Shultz’s direction is masterful in her gradual unraveling of these strange events. Scenic designer, Chelsea Warren, creates efficient use of the space using tracked blinds to frame each scene. Shultz’s cast is also of the highest caliber. Cooper is decidedly subtle in his soft-spoken, yet versatile performance as Tobin. A conversation he has with a certain voicemail is devastating. In addition, Cooper has a strong resemblance to Rapp in this somewhat autobiographical role.

Rapp’s plays rarely take place in a realistic world. There are numerous events in his plays that defy society’s logic. However, Rapp is also one of the gustiest playwrights today and embraces fiction without reservation. His plays are decidedly “messy” with open questions, plot points left unsettled and mixed visceral emotions. The Metal Children is no exception, and with this intelligent, emotional and honestly executed production, the boundaries are tested of what contemporary realism can achieve on the stage.

  
  
Rating: ★★★½
 
 

Sean Cooper and Marc Grapey in Next Theatre's 'The Metal Children' by Adam Rapp. Photo credit: Michael Brosilow

Next Theatre Company’s Midwest Premiere of Adam Rapp’s The Metal Children continues through May 8th at the Noyes Cultural Center, 927 Noyes Street in Evanston. The performance schedule is: Thursdays at 7:30 p.m., Fridays and Saturdays at 8 p.m. and Sundays at 2 p.m. Saturdays, April 23 and 30 and May 7 have an added 4 p.m. matinee. The play runs 2 hours and 15 minutes with one intermission. Tickets are $25 – $40, and can be purchased at nexttheatre.org or by calling 847-475-1875 x2.

  
  
April 16, 2011 | 0 Comments More

REVIEW: A Guide For The Perplexed (Victory Gardens)

Brilliant acting heightens uneven script

 

Guide For The Perplexed - Victory Gardens -  006

   
Victory Gardens Theater presents
  
A Guide for the Perplexed
       
By Joel Drake Johnson
Directed by
Sandy Shinner
Victory Gardens Biograph Theater, 2433 N. Lincoln (map)
Through August 15  |
Tickets: $20–50  |  more info

Reviewed by Leah A. Zeldes

Chicago sees a lot of very good acting. Yet every once in a while an actor really socks you in the eyes with the difference between good and great. That’s Kevin Anderson in a Joel Drake Johnson’s quirky dark comedy, A Guide for the Perplexed, now in world premiere at Victory Gardens.

Weiler and Anderson, V Every movement, every line of Anderson’s body adds meaning to his brilliantly nuanced performance. Together with Francis Guinan, another highly talented Steppenwolf ensemble member, he makes such mundane acts as making a bed or feeding fish hilarious.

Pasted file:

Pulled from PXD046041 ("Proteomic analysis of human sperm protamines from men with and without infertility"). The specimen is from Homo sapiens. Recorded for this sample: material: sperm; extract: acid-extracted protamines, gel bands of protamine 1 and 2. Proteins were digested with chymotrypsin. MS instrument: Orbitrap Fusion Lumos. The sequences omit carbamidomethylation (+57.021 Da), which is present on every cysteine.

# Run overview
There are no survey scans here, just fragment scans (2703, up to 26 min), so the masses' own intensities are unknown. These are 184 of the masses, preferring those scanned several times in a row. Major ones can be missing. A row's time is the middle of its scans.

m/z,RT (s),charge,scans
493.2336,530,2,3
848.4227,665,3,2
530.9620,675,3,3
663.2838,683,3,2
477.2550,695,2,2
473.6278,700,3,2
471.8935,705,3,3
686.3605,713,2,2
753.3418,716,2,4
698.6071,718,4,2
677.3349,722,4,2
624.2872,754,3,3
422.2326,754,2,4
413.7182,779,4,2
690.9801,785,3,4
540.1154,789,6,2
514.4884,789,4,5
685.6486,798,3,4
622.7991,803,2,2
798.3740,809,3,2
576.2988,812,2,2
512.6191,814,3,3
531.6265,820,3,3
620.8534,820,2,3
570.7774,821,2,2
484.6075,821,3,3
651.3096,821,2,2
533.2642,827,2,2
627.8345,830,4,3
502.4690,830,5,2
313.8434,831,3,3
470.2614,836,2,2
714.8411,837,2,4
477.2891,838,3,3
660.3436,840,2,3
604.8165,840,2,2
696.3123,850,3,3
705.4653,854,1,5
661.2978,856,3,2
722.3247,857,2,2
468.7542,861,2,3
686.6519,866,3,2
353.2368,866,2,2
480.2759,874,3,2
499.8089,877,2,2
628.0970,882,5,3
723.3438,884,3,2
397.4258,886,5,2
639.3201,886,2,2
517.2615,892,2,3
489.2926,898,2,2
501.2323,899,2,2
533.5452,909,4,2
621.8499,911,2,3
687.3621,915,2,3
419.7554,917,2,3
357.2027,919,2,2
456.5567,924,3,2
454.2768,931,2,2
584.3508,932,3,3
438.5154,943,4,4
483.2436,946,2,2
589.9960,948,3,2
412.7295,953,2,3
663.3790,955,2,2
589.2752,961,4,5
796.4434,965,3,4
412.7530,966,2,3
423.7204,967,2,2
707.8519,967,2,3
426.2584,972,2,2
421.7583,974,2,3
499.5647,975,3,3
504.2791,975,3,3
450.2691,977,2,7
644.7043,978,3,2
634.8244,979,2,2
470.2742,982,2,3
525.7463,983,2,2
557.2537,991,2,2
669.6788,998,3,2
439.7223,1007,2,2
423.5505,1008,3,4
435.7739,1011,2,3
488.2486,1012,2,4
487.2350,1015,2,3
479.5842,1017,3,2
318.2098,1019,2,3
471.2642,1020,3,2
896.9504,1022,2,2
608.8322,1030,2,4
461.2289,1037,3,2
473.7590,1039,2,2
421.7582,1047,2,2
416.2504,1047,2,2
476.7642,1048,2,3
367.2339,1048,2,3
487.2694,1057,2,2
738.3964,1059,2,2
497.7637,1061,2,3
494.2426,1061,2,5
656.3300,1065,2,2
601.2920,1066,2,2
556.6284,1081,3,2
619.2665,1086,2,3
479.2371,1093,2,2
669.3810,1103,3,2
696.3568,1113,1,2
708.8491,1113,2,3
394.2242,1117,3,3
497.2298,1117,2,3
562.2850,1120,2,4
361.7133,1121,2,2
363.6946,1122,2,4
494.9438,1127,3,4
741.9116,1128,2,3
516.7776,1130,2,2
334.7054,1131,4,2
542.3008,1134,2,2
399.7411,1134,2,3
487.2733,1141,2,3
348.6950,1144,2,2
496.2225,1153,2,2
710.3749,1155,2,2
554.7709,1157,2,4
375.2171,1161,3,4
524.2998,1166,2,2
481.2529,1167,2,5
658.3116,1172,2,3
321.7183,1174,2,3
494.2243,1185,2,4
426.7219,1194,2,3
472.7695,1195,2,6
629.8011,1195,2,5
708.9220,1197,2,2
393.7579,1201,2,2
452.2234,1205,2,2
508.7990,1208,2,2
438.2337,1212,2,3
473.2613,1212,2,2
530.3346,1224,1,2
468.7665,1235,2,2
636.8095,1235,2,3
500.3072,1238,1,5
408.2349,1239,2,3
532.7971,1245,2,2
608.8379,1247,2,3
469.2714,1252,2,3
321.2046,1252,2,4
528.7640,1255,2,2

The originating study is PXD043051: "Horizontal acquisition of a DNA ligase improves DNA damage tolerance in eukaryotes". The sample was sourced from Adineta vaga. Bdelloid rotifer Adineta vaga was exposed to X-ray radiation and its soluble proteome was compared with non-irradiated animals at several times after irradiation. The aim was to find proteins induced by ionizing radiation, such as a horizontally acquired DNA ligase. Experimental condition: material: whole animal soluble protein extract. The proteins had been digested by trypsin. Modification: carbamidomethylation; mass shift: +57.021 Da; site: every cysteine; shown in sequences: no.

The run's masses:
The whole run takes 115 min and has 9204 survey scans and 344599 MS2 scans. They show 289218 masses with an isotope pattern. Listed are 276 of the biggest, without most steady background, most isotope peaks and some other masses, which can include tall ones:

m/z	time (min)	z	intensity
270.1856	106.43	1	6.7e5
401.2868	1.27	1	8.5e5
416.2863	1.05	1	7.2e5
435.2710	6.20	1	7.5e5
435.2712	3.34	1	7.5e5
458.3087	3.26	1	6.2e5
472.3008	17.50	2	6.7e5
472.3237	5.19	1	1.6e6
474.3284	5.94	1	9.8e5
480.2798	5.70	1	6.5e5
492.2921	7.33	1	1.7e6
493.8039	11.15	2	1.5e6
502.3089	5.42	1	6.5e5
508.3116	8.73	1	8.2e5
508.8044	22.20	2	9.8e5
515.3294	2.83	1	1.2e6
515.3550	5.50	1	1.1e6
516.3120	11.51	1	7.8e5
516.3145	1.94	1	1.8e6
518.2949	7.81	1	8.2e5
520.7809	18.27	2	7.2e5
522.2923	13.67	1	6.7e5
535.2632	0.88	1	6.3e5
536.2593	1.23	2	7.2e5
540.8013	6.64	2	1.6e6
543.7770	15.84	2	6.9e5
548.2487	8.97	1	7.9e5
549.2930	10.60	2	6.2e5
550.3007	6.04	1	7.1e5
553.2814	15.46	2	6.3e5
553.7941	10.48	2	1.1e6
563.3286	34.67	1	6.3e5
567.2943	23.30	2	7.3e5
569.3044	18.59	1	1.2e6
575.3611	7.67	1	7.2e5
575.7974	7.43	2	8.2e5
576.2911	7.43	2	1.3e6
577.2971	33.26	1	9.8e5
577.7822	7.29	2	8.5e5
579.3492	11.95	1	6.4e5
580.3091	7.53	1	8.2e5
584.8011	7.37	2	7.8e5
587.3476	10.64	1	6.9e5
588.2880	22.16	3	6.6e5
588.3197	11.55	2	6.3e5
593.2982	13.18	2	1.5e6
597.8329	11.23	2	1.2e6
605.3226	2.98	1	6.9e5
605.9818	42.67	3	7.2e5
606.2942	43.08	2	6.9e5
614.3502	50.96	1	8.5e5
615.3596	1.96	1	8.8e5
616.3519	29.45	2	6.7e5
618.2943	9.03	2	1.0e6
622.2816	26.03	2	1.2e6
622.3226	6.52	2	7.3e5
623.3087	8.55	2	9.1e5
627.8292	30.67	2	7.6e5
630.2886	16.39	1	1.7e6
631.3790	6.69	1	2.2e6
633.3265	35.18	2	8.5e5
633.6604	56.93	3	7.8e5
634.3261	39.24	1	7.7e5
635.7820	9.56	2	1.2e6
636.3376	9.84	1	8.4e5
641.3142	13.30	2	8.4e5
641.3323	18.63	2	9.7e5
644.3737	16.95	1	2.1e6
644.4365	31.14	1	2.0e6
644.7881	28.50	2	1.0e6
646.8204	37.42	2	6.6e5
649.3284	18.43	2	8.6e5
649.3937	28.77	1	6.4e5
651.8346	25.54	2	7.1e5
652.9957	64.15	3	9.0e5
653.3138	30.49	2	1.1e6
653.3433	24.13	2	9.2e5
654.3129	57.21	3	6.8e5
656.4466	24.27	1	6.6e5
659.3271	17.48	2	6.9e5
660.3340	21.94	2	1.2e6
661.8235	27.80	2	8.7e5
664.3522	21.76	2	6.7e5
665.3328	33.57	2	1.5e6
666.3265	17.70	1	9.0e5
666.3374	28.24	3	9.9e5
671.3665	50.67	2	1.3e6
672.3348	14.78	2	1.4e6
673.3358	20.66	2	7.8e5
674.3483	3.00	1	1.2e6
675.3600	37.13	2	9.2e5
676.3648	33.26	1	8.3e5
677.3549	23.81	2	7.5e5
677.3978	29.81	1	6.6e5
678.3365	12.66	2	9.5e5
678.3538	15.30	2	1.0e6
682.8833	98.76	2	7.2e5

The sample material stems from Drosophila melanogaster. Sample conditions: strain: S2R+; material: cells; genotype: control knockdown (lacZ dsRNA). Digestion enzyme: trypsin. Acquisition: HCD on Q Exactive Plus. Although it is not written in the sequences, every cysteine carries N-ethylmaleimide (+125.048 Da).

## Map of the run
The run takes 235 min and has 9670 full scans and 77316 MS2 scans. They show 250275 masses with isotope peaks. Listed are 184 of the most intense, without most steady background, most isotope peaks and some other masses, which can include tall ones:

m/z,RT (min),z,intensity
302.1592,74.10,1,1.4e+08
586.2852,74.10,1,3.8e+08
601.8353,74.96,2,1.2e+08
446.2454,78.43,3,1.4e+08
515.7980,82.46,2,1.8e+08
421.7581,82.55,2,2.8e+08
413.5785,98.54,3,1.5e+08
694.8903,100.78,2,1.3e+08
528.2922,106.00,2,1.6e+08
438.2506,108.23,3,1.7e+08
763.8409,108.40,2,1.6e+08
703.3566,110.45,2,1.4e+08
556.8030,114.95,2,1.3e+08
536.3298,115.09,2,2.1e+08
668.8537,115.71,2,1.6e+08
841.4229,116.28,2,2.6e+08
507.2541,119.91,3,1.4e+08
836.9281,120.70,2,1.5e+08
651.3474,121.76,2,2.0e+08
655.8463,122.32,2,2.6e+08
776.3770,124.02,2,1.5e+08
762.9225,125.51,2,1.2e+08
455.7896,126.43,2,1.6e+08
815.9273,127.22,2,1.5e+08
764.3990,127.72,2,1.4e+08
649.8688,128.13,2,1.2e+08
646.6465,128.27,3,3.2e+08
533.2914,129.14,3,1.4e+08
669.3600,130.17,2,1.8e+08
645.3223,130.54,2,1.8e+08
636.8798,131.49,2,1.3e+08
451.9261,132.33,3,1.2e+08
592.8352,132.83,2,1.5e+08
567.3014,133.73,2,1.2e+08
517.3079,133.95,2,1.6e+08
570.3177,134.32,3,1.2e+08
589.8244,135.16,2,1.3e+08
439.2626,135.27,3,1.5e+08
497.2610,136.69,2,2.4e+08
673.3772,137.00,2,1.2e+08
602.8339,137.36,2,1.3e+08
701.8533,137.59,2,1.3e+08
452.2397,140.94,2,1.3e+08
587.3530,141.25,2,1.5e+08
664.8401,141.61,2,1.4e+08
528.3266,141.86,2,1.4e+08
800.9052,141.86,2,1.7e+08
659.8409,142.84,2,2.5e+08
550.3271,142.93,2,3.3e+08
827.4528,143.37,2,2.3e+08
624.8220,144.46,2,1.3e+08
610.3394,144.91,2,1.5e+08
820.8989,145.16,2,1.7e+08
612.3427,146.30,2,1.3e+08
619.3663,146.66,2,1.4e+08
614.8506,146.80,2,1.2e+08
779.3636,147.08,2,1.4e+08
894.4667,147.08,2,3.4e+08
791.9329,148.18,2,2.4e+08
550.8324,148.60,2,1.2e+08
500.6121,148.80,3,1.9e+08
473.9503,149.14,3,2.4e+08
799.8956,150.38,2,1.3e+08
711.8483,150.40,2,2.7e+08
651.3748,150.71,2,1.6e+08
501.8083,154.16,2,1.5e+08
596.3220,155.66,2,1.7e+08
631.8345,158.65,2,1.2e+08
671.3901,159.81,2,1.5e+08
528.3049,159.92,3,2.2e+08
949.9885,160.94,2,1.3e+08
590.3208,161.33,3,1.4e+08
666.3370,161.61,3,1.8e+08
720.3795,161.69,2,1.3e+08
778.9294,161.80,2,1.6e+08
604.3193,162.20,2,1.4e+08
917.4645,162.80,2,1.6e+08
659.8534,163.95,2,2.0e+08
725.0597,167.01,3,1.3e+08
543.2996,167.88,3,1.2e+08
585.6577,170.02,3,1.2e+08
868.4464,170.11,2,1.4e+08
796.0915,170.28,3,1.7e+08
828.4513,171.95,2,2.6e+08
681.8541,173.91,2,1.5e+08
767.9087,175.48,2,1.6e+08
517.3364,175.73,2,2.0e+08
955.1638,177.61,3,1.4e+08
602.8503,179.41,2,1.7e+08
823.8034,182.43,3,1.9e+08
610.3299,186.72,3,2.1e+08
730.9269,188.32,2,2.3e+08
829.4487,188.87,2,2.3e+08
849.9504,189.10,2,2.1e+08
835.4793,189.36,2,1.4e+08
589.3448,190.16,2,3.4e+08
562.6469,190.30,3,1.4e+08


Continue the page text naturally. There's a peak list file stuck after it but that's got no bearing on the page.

Anderson plays Doug, a 50-something loser who’s just left a five-year prison stretch. Exhausted mentally and physically, with nowhere else to go, he’s reluctantly staying in the den at his sister Sheila’s house on the North Shore — much to the dismay of her nerdy, stressed-out husband, Phillip (Guinan).

Already coping with his own crises, including his collapsing marriage and a deteriorating relationship with his teenage son, the neurotic Phillip’s ill-equipped to deal with his passive-aggressive brother-in-law’s uneasy return to freedom. Sheila, played by Meg Thalken in a series of brief phone calls, is away on business. Phillip, out of work and demoralized as the result of a criminal accusation that may or may not be accurate, spends his time gardening, cooking, reading romance novels and quarreling with his bright, but troubled, gay son Andrew (Bubba Weiler).

Andrew vents to his uncle, who makes caring, though clumsy efforts to help. In a sensitive performance, Bubba Weiler exudes a sometimes over-the-top teen angst.

The title of this dysfunctional-family story is taken from the esoteric text by medieval Jewish philospher Moses Maimonides aka Rambam. Andrew, a Hebrew scholar, tells his uncle that Maimonides offers a rational guide to the "problems of living." But when Doug presses for examples of what the great thinker had to say about their own specific troubles, Andrew cannot answer.

 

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The final, bizarre addition to the cast of characters is Betty, a prosperous woman from Cincinnati, one of Doug’s many prison pen pals. To his consternation, she’s driven all night, arriving at 6 a.m., to shower him with gifts and confess that she’s fallen in love with him through their mail correspondence. Cynthia Baker’s Southern-belle portrayal seems overly cheery and restrained, not nearly lovesick enough.

The action rotates indoors and out on a neat revolving set by Jeffrey Bauer that nicely evokes upper-middle-class suburbia, but its measured revolutions unnecessarily slow the pace. Meanwhile, Johnson’s script spins dizzyingly back and forth between absurd humor and bleak emotional outbursts.

Often, it works, such as in a highly evocative monologue in the second act where Guinan brilliantly describes the pleasures of grocery shopping as relief from depression. But such comic delicacy clashes with the heavy melancholia of the serious moments, and the abrupt, unsettled conclusion leaves viewers without catharsis.

In the hands of less-skilled actors, this play might not be worthwhile. This cast, however, puts A Guide for the Perplexed on the recommended list.

   
   
Rating: ★★★
   
   

Note: Suitable for ages 14 and up.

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July 22, 2010 | 1 Comment More